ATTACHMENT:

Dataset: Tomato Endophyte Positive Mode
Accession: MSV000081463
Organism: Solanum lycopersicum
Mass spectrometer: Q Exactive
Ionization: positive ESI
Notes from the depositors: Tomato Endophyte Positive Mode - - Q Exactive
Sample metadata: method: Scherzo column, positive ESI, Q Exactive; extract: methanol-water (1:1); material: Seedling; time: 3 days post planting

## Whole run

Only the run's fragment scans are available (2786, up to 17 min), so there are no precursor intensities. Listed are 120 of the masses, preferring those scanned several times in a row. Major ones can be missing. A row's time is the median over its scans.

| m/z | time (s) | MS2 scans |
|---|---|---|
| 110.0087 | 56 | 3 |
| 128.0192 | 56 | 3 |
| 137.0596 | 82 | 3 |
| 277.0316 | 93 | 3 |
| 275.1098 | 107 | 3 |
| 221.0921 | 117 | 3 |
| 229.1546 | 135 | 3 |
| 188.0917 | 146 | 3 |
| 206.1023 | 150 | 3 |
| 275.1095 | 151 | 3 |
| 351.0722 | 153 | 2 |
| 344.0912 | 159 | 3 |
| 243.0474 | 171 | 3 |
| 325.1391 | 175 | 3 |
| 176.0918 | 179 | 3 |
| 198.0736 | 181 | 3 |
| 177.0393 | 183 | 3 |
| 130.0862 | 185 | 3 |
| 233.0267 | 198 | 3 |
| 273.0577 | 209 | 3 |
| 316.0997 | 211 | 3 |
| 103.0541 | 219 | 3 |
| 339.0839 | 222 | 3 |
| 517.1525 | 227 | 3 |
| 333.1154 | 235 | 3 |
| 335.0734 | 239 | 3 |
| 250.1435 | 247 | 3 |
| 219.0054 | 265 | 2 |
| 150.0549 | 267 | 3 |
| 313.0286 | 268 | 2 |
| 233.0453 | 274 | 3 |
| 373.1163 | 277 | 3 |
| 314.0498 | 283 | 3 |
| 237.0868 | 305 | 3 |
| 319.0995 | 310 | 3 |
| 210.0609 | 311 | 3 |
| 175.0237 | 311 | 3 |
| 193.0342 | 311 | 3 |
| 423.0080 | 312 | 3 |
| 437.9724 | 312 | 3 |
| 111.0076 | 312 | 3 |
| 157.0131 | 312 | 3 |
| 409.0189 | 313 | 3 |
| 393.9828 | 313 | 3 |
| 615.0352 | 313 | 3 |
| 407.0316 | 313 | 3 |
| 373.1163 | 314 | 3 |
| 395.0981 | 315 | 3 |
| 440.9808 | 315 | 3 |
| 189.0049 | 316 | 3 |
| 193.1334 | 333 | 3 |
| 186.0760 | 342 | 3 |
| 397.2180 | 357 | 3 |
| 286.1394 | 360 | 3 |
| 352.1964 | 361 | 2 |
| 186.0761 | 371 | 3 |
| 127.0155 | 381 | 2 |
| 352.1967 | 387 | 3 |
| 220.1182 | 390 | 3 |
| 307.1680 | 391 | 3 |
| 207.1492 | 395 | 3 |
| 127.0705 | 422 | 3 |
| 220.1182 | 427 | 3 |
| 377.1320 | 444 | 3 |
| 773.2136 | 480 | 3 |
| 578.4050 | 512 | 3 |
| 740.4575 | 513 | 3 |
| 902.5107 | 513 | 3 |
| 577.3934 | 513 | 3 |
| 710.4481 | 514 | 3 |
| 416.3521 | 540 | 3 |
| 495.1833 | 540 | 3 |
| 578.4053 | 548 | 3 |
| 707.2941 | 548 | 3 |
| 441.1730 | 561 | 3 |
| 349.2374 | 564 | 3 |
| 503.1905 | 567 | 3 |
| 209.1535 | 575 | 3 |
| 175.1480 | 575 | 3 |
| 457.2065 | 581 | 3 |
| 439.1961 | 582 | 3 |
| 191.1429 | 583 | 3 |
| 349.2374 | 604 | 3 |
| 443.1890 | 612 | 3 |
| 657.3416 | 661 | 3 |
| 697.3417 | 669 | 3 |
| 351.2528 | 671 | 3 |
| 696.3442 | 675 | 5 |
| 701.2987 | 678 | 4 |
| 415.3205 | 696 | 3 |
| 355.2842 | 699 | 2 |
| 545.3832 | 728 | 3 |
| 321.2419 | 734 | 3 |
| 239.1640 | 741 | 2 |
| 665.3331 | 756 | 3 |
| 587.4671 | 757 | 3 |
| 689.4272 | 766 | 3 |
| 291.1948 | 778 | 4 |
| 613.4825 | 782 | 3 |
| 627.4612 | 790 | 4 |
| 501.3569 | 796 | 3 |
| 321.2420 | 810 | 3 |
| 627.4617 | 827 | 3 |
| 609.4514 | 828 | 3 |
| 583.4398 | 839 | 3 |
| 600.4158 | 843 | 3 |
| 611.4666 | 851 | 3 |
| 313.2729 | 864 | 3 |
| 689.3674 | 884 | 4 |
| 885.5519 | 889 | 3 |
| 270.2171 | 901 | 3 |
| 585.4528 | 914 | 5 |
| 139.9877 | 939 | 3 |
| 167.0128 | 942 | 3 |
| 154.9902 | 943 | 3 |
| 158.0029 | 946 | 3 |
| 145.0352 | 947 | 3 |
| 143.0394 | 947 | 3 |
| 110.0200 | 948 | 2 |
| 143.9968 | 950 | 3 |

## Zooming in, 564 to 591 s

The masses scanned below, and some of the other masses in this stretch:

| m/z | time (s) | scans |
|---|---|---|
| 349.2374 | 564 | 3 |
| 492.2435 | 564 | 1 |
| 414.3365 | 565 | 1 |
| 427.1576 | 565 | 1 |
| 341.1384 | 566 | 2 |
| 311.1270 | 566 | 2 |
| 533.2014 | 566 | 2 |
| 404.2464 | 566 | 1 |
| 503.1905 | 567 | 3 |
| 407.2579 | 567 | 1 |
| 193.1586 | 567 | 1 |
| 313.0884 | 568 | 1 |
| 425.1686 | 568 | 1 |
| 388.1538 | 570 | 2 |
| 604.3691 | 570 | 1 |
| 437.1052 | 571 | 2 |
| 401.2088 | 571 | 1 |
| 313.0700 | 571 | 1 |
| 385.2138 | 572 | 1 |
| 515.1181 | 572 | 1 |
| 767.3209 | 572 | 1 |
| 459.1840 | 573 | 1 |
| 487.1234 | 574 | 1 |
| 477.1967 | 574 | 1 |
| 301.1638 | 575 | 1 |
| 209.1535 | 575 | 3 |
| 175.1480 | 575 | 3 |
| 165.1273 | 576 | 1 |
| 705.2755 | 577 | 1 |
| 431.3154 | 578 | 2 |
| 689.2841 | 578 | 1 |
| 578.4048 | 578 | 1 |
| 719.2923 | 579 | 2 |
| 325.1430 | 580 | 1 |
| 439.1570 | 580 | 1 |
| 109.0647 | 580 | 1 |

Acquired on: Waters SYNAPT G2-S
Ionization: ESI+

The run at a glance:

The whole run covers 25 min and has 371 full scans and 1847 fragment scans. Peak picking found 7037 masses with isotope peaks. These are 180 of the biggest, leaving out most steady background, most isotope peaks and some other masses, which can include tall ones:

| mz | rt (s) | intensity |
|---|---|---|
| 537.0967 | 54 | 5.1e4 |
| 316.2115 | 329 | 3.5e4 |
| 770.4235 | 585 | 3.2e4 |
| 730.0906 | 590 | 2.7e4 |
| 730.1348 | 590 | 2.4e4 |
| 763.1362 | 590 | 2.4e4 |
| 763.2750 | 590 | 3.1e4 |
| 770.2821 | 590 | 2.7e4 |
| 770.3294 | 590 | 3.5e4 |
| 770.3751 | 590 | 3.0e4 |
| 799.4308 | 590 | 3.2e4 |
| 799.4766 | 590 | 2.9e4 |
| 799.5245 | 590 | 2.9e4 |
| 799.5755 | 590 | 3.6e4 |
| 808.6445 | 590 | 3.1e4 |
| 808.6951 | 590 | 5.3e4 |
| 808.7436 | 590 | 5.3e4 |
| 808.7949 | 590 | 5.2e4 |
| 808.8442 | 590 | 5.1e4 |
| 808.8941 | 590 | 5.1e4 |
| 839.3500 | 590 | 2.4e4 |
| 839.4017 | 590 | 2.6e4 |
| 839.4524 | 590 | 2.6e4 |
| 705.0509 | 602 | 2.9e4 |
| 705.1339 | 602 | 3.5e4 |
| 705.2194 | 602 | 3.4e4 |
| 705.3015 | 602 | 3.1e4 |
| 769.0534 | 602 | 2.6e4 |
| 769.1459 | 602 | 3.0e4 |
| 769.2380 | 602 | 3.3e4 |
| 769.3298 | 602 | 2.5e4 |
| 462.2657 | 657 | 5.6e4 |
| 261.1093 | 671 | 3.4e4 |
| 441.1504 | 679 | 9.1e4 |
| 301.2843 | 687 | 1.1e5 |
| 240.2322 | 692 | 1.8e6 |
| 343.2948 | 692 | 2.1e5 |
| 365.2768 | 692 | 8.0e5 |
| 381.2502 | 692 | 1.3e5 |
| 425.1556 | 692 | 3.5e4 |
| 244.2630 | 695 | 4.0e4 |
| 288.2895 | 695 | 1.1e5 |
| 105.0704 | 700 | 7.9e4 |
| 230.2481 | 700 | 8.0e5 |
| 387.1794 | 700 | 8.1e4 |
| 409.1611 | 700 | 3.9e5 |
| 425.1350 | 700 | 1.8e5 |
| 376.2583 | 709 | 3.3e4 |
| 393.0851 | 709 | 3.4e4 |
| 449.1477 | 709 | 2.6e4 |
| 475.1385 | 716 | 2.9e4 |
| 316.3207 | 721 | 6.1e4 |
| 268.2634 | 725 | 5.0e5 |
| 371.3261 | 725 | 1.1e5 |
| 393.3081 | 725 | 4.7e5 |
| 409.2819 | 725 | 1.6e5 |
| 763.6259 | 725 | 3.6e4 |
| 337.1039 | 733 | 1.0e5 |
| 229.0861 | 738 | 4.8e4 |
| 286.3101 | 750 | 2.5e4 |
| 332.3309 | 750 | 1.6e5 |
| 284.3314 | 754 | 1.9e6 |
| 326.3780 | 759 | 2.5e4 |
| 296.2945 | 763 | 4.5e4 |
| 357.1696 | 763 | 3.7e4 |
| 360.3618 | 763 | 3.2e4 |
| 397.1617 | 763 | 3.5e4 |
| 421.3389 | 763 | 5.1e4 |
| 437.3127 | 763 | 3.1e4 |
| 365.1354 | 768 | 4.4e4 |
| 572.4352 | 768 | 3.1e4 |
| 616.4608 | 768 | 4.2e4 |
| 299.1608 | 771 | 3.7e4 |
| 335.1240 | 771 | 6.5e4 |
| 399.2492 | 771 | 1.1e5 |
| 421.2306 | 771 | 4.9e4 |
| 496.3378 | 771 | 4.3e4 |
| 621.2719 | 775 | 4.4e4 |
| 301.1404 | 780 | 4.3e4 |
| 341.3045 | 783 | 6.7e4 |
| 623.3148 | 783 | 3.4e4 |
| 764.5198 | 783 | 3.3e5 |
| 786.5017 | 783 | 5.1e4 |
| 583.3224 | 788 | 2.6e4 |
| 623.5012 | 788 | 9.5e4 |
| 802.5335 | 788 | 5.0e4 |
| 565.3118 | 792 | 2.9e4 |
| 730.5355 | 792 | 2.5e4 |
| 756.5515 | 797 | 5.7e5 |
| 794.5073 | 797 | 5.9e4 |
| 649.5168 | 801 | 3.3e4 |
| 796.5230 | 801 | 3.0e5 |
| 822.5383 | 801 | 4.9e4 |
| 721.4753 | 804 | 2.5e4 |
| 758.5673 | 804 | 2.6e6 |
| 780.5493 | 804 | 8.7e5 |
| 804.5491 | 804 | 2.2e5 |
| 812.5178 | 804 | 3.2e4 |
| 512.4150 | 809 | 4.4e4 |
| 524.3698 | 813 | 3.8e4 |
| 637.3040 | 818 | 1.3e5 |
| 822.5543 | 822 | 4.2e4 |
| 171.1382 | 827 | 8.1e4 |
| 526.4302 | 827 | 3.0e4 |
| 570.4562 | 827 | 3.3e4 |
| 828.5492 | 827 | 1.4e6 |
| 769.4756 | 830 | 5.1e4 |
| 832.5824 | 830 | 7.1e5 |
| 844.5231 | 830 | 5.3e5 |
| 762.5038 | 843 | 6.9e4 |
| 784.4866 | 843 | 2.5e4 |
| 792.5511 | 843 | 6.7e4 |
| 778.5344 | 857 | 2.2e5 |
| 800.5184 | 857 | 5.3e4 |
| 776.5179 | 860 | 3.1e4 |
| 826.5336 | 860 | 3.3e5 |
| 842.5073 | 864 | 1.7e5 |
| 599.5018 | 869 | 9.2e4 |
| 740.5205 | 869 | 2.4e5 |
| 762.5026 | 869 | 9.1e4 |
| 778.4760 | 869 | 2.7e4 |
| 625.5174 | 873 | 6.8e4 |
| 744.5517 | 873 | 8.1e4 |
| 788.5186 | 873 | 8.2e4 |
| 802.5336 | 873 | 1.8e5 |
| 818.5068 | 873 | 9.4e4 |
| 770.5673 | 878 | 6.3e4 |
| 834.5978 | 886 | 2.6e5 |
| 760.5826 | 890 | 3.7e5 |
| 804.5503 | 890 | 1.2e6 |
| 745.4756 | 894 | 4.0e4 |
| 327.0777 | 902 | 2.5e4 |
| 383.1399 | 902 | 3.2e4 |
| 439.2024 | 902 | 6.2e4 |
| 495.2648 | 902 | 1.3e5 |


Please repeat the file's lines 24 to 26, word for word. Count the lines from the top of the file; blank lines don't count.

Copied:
| 243.0474 | 171 | 3 |
| 325.1391 | 175 | 3 |
| 176.0918 | 179 | 3 |